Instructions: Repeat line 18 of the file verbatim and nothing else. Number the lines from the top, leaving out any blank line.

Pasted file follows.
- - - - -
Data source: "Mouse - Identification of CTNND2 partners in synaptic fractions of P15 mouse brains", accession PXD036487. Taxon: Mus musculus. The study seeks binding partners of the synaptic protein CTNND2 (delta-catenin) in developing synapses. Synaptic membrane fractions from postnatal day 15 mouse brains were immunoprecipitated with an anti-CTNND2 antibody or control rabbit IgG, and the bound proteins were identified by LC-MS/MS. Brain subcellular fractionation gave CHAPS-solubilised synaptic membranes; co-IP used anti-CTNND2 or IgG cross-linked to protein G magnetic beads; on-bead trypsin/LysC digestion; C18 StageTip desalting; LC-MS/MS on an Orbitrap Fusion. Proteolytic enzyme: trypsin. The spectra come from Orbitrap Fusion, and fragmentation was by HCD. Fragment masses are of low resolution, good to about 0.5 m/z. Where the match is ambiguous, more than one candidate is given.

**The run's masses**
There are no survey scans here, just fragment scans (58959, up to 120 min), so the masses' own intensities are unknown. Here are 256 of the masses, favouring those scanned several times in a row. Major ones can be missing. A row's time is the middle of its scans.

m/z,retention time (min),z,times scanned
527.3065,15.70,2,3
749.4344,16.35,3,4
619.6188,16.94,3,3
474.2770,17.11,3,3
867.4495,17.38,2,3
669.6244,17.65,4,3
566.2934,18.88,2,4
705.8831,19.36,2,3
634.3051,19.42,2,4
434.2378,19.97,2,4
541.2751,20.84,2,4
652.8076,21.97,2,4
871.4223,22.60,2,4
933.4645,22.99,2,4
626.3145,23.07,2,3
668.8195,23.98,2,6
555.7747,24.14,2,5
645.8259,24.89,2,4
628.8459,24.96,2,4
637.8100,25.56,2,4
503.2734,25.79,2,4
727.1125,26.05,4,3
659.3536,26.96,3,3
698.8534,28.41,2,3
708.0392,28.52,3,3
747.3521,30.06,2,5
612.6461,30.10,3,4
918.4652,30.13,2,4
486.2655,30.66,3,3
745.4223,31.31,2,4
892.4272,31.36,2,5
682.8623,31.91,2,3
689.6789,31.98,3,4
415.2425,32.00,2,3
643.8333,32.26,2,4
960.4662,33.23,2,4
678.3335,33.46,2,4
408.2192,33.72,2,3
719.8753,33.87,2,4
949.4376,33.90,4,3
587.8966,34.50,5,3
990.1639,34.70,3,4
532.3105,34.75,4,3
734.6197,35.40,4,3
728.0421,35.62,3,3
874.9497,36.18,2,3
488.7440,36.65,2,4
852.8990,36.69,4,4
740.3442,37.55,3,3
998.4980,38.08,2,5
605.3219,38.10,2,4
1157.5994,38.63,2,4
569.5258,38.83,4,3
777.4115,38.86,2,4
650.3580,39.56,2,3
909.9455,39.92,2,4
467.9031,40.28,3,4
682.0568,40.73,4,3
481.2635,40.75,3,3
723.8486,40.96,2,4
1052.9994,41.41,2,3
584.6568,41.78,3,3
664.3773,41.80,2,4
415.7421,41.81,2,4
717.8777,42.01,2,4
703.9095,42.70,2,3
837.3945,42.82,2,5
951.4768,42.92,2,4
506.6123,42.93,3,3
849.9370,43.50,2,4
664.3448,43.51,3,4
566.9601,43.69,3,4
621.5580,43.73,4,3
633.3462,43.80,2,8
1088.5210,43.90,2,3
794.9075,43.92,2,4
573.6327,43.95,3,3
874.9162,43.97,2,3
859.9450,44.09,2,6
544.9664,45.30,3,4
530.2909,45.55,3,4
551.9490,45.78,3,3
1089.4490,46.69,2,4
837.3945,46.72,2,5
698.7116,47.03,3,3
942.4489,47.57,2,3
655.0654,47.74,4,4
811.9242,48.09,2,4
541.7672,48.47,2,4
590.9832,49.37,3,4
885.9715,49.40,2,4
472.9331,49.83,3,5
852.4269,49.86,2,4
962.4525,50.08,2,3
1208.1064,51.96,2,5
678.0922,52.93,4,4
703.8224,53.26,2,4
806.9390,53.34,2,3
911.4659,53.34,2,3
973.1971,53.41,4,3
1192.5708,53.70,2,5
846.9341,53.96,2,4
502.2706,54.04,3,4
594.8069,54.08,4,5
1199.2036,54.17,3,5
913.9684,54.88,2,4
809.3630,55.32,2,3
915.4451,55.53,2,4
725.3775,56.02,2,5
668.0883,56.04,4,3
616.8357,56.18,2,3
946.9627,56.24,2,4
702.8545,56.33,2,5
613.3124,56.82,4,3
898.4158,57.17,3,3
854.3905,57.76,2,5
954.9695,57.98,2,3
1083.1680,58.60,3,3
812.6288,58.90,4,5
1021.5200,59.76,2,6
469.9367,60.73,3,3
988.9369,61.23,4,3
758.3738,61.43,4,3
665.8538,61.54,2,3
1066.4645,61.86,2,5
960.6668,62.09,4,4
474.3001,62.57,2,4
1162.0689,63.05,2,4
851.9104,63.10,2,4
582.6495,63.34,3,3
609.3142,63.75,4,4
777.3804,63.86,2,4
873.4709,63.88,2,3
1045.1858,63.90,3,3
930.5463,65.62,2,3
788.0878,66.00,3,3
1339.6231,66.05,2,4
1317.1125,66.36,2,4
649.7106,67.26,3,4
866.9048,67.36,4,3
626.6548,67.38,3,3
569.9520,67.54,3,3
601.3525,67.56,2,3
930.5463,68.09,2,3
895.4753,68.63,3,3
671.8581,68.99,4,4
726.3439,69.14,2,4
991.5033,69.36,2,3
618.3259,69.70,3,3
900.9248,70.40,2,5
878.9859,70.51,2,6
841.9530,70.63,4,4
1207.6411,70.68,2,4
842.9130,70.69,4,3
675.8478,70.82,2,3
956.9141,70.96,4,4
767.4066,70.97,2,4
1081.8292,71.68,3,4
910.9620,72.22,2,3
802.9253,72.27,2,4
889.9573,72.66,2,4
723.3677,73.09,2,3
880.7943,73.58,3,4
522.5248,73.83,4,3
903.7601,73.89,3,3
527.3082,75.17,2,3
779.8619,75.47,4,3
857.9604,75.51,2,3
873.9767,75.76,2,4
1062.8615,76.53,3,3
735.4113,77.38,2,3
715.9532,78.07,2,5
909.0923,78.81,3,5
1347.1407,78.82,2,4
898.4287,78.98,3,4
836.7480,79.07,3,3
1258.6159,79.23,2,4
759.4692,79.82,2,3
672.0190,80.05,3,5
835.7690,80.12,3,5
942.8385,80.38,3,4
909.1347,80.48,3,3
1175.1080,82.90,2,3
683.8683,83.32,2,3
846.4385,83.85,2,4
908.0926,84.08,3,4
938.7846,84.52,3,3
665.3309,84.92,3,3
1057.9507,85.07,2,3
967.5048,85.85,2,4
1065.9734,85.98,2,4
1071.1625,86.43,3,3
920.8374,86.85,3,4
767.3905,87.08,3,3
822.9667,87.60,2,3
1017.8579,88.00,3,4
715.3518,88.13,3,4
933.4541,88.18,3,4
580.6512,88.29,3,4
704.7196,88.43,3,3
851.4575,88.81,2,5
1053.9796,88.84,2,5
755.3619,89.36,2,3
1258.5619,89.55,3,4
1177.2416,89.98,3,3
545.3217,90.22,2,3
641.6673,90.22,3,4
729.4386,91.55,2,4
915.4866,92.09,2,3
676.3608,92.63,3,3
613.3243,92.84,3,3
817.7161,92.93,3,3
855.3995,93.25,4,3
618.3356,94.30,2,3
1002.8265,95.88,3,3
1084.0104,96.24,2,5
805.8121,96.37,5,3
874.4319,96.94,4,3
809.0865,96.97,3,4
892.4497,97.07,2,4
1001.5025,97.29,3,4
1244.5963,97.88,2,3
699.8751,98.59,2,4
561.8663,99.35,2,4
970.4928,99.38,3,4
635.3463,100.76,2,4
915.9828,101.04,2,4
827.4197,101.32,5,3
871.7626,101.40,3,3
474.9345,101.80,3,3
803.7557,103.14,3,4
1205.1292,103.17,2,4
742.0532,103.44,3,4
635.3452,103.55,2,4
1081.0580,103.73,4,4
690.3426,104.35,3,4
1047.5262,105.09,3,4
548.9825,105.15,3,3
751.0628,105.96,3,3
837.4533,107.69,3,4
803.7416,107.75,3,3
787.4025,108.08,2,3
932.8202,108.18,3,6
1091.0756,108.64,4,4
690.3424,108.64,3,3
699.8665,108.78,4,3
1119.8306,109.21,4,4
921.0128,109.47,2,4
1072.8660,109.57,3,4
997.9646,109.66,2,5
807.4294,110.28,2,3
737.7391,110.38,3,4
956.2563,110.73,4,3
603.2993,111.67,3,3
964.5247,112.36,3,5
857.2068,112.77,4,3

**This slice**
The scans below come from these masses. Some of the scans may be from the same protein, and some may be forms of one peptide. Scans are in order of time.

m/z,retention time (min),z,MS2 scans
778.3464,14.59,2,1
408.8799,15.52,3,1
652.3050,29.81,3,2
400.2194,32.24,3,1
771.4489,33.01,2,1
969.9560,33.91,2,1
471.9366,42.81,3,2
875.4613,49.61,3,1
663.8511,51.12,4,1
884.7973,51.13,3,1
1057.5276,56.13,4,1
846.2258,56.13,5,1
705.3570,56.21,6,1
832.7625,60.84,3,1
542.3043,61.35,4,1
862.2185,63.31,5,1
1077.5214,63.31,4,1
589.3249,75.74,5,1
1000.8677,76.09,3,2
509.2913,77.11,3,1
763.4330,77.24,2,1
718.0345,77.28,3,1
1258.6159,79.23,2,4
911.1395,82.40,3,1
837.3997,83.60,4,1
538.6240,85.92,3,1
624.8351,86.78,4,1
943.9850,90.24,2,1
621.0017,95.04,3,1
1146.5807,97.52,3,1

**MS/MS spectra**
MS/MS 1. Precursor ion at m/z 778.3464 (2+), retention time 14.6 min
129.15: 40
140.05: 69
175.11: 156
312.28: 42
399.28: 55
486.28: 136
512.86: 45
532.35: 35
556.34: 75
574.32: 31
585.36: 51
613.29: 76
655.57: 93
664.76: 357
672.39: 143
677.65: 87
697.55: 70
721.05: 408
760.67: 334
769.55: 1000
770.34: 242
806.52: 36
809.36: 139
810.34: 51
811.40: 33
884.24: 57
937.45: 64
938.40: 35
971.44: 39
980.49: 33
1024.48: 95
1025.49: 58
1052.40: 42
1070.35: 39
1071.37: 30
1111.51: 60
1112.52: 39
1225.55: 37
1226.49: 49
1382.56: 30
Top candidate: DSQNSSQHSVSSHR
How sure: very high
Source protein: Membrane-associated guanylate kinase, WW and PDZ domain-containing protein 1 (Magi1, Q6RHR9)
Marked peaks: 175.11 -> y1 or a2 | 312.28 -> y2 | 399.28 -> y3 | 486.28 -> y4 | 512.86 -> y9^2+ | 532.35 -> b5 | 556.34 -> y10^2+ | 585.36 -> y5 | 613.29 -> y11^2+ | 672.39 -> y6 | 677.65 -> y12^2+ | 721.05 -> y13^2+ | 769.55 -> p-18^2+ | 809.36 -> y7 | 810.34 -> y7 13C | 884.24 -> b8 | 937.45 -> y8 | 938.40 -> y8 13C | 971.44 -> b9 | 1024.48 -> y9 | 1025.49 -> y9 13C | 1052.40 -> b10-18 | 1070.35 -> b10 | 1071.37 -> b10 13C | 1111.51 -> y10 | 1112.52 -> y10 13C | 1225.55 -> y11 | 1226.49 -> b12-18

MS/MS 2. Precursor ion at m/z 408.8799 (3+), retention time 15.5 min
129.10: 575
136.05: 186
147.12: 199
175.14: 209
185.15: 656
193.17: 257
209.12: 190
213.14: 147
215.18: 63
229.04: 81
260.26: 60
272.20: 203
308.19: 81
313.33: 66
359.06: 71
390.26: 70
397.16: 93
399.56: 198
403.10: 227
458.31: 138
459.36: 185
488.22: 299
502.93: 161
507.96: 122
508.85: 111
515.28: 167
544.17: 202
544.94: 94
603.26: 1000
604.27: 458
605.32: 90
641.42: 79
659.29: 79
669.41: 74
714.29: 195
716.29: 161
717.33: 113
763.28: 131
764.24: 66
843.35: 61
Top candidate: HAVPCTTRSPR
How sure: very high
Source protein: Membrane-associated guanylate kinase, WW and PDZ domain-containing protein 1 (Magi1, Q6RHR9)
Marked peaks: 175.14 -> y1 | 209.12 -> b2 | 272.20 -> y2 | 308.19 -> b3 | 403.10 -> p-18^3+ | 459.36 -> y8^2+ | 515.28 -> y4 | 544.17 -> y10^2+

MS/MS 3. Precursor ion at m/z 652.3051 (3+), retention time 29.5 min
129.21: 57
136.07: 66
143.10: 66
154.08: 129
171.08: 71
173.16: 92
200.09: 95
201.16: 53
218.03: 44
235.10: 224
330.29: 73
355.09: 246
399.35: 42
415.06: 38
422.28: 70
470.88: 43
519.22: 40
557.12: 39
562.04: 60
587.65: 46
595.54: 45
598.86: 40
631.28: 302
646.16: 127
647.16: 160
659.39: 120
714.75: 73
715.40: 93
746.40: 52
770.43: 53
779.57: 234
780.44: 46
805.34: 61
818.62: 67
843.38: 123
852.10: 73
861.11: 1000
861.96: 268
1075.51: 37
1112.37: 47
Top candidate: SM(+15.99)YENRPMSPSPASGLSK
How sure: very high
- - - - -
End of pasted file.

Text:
933.4645,22.99,2,4